In early September, the following question appeared in our message box on the Overpass Light Brigade (OLB) Facebook page: “Do you have any plans of going out to North Dakota to support NO DAPL? It would be so awesome if you do.”
We were already watching closely, and frequently posting on our social media accounts about the growing indigenous movement centered on the Standing Rock Sioux’s stance against the Dakota Access Pipeline. We knew the fight there was reminiscent to fights we had supported here in Wisconsin, including a recent battle against an iron mine in the Penokee Hills.
Our own city of Milwaukee, dubbed “Water City USA” was finally coming to grips with the fact that its water supply was largely tainted with lead, leading to Mayor Barrett calling for the installation of filters on all city taps. We had not really seriously considered making the 14 hour road trip to Canon Ball, but why not? History was happening, and we felt called to witness it.
I dialed the other members of the OLB core group, and several days later we were on the road from Milwaukee for a Labor Day weekend visit. We set out for the Oceti Sakowin Camp in a van packed full of lighted letters, tents, and four passengers interested in seeing what the mainstream media was going out of their way to not report.
This account captures some of those moments we were witness to.
We arrived at the camp around noon on Friday, where we proceeded to the “Check-In” tent located in the main community gathering. We felt quite disoriented at first, and wandered through this hub of camp activity, complete with a kitchen, school, and supply tent, trying to take it all in.
We watched in awe as groups of Indigenous Nations arrived in the camp’s northern entrance. They entered in a ceremonial procession, down the dusty dirt road lined with flags planted by each nation upon arrival, as what the folks in camp called “The Avenue of Nations.” By the end of the weekend, there were over two hundred nations represented in camp, and that number has continued to grow.
Each delegation arrived to a welcome ceremony, where they used the community space to speak, dance, drum, or greet the camp in any way that fit the tribe’s traditions and culture. At the completion, the delegation lined up and everyone present at the community space shook hands and introduced themselves to the new arrivals.
After checking in with security and reading the protocol for guests in the camp, we set up our tents. It was suggested that we approach the camp’s elders about the possibility of doing lighted actions at nightfall. We submitted a brief proposal for the Light Brigade actions we hoped to do in support of the rapidly growing resistance movement. After some discussion, we received permission with the suggestion that young people in the camp help hold the first message.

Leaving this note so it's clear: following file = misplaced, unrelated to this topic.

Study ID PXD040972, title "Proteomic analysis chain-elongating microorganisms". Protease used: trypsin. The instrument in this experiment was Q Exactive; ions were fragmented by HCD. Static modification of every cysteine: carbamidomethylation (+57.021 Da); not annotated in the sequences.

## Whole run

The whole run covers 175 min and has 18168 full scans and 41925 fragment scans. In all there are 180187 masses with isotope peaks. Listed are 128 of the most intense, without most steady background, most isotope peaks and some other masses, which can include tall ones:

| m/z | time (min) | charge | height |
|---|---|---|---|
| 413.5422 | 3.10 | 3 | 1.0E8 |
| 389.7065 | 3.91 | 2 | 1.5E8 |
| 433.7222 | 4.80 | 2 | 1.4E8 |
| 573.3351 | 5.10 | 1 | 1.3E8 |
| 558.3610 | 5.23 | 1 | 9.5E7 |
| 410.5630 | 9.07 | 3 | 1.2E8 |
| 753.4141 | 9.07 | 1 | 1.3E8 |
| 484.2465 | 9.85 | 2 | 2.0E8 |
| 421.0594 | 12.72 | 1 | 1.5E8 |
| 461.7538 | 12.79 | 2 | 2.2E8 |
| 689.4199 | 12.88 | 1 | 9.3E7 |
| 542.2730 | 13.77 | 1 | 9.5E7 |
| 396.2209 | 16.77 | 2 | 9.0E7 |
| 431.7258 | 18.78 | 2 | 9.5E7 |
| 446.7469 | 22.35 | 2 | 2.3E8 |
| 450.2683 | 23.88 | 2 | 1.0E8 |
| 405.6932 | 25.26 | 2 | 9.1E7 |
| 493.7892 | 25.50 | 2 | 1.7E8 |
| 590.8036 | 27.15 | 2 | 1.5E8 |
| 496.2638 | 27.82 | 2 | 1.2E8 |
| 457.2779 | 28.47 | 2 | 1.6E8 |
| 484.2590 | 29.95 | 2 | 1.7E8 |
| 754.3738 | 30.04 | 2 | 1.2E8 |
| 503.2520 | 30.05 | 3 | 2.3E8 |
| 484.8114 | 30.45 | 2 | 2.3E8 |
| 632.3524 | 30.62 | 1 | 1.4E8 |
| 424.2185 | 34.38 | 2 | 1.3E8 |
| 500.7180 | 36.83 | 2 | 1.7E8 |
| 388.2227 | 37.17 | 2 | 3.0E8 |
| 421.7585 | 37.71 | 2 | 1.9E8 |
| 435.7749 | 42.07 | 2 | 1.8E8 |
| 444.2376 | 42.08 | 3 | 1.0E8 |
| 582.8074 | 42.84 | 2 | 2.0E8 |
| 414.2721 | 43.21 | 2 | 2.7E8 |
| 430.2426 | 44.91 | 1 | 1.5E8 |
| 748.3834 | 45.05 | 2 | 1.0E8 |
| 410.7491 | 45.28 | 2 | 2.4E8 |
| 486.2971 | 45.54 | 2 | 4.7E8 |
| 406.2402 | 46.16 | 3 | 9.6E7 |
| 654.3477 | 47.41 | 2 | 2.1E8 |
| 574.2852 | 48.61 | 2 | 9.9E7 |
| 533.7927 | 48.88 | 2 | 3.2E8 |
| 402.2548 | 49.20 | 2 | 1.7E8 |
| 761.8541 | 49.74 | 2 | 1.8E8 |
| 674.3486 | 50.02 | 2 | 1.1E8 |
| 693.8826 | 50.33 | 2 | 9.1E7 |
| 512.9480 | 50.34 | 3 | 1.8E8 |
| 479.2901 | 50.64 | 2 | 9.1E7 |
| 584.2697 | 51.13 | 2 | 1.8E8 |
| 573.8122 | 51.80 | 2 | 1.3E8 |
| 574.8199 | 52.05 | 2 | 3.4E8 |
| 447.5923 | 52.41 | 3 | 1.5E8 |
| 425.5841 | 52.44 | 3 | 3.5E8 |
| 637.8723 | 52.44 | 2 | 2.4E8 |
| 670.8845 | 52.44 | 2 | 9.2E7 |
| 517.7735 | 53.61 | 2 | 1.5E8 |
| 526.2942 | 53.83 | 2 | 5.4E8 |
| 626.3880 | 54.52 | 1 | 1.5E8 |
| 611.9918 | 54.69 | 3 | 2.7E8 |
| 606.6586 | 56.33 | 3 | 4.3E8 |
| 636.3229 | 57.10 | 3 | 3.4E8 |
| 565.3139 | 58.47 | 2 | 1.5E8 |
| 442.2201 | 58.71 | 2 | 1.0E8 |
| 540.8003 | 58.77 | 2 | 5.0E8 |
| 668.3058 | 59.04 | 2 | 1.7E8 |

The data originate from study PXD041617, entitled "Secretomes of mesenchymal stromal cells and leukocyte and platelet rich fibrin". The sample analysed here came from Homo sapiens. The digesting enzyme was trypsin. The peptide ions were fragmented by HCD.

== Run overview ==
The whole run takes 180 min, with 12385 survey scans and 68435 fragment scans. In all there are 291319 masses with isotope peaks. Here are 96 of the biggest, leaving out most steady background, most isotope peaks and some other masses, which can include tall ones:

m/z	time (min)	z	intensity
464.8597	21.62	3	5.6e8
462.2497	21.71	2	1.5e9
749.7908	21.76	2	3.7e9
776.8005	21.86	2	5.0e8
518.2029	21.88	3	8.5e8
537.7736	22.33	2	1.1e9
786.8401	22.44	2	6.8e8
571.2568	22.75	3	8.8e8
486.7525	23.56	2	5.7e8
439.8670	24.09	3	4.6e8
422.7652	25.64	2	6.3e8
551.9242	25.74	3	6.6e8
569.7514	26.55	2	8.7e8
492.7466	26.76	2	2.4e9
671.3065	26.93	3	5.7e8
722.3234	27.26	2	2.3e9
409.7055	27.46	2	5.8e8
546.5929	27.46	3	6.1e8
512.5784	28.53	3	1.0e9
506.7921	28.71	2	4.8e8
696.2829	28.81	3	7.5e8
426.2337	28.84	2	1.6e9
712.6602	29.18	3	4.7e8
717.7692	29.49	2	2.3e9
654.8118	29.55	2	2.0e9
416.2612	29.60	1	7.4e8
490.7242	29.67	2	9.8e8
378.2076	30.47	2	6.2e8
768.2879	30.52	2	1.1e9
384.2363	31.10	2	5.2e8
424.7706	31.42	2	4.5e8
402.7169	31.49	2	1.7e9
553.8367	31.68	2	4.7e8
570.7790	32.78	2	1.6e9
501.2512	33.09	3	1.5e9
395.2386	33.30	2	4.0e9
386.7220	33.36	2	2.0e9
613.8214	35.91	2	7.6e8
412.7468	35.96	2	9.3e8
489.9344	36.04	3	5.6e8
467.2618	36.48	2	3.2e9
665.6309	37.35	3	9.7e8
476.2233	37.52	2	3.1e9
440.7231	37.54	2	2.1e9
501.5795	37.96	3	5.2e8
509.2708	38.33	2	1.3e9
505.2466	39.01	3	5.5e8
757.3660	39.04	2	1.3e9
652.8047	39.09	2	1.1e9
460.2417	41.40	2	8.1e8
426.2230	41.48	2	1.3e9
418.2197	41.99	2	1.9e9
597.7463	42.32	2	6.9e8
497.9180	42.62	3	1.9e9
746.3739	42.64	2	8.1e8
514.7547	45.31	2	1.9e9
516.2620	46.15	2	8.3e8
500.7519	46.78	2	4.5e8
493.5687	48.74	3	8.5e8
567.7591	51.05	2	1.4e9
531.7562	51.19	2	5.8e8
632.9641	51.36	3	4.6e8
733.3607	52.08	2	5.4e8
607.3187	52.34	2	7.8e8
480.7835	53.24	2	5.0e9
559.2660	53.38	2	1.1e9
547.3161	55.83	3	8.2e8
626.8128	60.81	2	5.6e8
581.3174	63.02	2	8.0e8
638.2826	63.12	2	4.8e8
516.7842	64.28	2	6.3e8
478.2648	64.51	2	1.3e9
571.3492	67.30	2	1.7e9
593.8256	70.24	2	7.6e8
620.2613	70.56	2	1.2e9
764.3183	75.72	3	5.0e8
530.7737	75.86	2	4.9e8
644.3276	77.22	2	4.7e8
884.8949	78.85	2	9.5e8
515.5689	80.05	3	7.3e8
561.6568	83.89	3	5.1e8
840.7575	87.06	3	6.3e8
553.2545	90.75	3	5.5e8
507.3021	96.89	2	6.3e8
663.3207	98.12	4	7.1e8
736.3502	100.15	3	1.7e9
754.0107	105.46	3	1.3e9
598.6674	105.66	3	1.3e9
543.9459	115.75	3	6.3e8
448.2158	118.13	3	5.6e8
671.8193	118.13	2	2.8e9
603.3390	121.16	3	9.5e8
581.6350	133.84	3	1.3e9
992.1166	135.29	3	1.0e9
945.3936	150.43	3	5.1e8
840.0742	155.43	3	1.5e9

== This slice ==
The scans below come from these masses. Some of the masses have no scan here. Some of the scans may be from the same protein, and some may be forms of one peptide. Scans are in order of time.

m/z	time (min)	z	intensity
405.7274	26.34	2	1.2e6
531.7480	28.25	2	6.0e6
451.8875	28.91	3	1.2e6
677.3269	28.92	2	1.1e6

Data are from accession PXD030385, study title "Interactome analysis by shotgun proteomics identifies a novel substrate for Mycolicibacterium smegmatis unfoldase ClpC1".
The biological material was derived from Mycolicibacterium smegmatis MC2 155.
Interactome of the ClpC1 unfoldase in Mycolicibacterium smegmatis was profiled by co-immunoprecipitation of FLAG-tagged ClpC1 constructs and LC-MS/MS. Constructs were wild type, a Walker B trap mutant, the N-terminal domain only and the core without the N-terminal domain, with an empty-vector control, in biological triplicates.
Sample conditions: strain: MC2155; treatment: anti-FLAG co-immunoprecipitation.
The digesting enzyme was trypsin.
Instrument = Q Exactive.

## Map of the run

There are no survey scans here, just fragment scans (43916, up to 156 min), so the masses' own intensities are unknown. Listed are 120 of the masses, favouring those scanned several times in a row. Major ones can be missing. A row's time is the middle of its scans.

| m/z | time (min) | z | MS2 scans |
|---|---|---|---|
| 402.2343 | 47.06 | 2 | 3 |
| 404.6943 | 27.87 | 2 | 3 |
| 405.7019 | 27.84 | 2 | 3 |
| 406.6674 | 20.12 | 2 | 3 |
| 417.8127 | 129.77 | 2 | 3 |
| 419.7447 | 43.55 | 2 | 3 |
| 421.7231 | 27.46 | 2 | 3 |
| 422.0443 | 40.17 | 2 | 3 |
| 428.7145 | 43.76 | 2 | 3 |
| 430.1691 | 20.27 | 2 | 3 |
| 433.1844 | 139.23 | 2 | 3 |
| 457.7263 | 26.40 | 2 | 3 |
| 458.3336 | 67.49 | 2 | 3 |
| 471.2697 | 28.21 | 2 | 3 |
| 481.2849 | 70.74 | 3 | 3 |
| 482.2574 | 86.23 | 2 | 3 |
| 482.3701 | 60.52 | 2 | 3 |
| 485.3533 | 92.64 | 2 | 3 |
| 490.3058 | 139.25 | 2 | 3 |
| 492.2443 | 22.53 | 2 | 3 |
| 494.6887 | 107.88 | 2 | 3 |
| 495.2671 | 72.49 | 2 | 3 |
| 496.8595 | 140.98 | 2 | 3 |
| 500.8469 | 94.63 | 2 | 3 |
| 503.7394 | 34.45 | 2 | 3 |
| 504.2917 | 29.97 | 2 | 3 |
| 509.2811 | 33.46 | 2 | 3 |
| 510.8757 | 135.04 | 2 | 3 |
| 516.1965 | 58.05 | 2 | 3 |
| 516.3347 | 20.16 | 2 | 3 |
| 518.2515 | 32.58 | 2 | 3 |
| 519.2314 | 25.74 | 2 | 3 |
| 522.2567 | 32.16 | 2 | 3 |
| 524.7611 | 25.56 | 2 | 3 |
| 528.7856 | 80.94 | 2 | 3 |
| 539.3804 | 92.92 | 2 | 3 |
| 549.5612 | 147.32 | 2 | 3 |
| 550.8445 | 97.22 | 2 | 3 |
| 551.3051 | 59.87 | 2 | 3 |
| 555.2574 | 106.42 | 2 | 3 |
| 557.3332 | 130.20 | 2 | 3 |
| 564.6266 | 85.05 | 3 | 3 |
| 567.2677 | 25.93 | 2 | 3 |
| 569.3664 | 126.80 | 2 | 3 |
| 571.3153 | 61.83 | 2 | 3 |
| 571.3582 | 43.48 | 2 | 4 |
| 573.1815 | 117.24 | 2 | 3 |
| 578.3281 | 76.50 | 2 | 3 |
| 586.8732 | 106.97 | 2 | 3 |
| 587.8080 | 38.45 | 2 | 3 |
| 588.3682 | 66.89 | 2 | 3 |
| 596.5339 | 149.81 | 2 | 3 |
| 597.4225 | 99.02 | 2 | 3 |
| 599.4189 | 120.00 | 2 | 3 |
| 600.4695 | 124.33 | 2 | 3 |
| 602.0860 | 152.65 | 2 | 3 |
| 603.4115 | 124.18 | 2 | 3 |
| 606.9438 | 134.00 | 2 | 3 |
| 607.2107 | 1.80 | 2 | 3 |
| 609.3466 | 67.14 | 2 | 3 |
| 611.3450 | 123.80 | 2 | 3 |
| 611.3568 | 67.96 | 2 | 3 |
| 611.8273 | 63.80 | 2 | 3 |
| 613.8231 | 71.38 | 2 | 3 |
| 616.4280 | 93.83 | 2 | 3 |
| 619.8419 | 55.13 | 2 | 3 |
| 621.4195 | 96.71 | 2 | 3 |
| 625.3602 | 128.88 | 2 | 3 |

We held two messages: “PROTECTORS” and “ALL NATIONS” underneath the flags of indigenous nations. As is often the case with Light Brigade actions, many of those gathered were captivated by the magic of the lighted letters, and pulled out their phones to capture the moment.
Instead of calling it a night, a friend joined me in walking to the top of the camp to get some nighttime photos and video. Once there we noticed a beautiful streak of color in the sky and realized we were looking at the Northern Lights, which have deep meaning in many Indigenous cultures. It was a perfect and fitting way to end the first night at Sacred Stone, and we fell asleep to drumbeats echoing throughout the river meadow, the sound of cars and trucks arriving throughout the night, and multiple voices singing into the warm, windy darkness.
The next day, we visited the locations of the pipeline’s destructive construction site that were two and three miles up the road. It was from there that tweets and Facebook posts in the weeks leading up to our visit had captured our attention and garnered our support.
It was already hot and windy, and the sun beat down once we were out of the cottonwood trees. It was quiet at the site, and we noticed one family even venturing out onto the private property to pick flowers, but this was only the calm before the storm.